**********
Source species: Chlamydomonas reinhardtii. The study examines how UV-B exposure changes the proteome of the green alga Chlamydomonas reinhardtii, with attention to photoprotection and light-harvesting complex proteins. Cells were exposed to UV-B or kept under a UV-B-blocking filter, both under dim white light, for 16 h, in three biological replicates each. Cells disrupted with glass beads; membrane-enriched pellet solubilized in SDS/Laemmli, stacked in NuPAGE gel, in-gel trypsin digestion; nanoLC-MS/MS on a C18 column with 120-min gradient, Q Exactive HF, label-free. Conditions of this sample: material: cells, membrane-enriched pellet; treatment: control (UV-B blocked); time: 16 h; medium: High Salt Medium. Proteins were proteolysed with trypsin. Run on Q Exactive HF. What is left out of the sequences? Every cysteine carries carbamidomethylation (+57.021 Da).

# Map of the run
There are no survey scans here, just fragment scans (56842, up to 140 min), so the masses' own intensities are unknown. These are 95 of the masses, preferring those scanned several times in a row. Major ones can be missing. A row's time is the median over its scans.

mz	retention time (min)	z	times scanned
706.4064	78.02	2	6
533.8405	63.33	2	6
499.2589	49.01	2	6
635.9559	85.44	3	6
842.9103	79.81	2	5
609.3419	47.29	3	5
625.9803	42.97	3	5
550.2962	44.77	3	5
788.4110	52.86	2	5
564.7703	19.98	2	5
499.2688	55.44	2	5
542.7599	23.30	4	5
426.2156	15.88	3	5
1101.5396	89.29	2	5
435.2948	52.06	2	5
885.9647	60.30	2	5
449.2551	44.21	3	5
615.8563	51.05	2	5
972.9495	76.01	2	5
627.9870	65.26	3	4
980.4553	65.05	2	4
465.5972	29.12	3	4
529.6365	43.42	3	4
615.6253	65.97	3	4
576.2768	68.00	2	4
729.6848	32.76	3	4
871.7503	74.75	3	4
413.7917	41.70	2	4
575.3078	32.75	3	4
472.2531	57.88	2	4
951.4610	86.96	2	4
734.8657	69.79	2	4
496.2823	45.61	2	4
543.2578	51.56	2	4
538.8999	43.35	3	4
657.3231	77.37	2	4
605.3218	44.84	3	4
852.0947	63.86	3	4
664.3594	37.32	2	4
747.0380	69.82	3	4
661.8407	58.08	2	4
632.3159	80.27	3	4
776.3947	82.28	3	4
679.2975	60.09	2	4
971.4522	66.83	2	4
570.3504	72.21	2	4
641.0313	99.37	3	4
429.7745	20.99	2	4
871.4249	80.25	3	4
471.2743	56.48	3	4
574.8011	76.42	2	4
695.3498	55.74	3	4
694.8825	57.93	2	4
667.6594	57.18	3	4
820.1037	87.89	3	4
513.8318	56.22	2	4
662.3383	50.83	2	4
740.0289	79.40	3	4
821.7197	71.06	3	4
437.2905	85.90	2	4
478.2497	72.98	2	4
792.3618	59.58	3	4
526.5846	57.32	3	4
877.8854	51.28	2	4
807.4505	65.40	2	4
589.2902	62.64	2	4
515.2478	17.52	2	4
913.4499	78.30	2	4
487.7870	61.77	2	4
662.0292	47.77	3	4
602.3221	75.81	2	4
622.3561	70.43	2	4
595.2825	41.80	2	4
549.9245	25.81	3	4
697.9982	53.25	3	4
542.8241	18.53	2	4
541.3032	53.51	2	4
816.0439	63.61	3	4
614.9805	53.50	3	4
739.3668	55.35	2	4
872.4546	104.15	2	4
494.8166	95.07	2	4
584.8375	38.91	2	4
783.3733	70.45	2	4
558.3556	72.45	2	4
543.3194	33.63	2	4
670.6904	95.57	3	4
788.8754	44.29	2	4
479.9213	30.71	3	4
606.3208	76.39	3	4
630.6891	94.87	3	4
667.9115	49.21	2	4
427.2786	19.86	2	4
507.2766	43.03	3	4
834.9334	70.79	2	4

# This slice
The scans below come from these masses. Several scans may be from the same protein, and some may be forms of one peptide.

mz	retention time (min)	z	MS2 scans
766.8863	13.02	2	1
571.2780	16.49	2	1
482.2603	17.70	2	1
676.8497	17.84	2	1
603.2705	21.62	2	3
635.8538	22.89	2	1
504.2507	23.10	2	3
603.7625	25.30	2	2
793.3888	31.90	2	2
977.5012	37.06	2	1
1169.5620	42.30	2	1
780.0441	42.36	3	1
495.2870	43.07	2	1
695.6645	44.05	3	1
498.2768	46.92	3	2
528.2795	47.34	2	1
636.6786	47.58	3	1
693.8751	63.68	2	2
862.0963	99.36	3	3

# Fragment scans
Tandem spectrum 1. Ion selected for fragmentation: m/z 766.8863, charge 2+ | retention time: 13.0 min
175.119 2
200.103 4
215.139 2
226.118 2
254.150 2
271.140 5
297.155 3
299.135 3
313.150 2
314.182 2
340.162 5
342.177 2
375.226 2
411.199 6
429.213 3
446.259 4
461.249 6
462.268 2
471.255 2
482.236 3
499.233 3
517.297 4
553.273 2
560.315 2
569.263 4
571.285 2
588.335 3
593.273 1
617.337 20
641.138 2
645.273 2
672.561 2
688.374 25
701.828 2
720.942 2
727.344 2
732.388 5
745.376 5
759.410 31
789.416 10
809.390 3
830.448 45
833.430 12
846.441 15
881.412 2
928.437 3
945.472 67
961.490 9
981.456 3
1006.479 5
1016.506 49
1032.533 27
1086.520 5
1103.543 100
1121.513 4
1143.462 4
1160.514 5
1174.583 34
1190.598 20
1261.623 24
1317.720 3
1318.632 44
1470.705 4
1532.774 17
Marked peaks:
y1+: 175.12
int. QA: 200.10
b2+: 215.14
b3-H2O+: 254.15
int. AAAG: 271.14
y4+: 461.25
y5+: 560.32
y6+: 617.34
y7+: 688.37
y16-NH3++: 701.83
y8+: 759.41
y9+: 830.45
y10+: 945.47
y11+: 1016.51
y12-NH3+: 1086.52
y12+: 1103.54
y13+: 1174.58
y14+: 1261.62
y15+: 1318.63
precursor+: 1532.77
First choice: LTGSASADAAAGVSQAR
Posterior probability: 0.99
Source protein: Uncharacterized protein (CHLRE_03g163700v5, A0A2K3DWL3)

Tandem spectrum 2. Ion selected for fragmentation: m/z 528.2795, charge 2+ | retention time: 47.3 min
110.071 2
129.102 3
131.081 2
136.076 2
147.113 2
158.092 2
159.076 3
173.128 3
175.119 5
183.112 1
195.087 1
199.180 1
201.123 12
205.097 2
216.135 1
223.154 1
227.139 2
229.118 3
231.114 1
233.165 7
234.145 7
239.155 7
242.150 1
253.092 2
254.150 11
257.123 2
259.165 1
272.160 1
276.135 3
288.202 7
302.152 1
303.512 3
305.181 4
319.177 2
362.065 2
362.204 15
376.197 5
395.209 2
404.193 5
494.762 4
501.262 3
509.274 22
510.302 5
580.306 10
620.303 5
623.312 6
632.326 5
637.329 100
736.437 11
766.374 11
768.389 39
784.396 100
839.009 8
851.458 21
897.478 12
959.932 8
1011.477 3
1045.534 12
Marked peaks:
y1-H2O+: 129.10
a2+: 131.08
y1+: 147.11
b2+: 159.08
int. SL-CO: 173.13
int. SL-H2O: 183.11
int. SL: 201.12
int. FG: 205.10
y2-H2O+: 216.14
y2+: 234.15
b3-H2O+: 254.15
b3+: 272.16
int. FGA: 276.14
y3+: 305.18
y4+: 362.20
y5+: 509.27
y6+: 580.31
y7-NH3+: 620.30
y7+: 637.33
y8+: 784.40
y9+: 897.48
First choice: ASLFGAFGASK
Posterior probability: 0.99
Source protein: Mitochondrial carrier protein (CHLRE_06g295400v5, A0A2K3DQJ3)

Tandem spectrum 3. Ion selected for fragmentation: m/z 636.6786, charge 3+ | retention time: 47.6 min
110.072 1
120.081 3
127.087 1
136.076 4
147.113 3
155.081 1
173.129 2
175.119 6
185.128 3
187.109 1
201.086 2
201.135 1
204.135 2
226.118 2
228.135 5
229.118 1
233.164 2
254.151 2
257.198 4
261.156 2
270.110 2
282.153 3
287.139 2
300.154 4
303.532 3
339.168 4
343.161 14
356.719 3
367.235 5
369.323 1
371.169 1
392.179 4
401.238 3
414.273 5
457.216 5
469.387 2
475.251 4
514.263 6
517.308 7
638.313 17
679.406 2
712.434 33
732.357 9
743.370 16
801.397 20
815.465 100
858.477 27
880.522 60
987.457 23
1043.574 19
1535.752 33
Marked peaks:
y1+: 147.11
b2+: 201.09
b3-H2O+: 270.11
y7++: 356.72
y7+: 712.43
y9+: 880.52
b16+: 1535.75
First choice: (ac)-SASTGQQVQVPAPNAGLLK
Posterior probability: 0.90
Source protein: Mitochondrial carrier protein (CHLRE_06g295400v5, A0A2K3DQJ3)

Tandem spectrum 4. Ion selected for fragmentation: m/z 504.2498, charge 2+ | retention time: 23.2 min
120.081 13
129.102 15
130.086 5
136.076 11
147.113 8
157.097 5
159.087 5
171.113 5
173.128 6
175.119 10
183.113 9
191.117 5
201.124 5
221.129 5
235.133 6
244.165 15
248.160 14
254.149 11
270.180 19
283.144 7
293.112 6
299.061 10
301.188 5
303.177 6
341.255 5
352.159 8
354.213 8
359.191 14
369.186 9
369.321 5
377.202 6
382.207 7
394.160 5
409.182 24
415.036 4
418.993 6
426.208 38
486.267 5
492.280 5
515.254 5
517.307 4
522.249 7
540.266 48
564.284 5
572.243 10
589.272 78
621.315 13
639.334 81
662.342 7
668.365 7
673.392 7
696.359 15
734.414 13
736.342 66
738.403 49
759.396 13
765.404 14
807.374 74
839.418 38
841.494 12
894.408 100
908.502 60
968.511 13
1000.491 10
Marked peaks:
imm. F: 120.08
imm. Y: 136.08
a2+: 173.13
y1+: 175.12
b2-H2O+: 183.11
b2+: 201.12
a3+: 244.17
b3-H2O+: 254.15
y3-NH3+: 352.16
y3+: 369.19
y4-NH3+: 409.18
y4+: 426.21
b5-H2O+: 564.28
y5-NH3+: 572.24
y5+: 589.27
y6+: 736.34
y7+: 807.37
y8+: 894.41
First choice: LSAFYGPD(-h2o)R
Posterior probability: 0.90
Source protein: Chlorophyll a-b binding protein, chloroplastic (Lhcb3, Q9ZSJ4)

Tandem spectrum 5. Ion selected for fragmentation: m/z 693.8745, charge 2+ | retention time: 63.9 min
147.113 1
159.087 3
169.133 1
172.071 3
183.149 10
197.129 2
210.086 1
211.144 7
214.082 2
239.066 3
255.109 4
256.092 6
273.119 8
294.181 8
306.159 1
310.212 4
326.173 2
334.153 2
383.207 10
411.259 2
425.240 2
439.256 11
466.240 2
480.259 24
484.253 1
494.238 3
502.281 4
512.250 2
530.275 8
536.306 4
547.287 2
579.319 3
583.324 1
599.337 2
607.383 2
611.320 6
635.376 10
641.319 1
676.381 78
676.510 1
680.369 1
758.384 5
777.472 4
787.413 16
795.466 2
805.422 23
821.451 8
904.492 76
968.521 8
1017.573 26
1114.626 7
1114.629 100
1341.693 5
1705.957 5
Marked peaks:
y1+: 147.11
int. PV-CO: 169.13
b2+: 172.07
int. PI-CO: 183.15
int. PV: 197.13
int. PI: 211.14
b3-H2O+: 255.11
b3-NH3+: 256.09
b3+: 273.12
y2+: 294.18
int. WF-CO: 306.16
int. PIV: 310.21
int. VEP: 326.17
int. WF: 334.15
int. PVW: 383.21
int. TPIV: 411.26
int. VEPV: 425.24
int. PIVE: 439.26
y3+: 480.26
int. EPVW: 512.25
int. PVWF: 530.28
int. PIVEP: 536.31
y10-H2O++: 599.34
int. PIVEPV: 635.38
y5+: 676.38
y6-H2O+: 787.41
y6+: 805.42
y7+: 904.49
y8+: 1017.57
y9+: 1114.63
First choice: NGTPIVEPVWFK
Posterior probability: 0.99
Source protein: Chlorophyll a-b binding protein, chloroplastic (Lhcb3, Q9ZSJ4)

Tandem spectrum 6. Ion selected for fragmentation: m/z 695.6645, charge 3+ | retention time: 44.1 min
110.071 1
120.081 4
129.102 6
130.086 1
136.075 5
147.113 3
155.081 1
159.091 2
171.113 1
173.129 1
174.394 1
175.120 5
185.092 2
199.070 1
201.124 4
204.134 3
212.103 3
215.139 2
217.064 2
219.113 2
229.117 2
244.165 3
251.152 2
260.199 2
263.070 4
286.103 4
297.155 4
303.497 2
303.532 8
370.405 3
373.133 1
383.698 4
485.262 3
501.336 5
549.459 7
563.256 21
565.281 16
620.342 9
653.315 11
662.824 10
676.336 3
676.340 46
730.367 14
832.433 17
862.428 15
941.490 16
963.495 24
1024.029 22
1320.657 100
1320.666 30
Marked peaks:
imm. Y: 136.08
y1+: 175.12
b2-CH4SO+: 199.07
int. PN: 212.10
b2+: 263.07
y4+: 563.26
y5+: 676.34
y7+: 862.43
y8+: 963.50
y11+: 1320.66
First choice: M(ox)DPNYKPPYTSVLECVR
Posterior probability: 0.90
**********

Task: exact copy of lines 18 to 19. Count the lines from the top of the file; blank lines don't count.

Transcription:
1101.5396	89.29	2	5
435.2948	52.06	2	5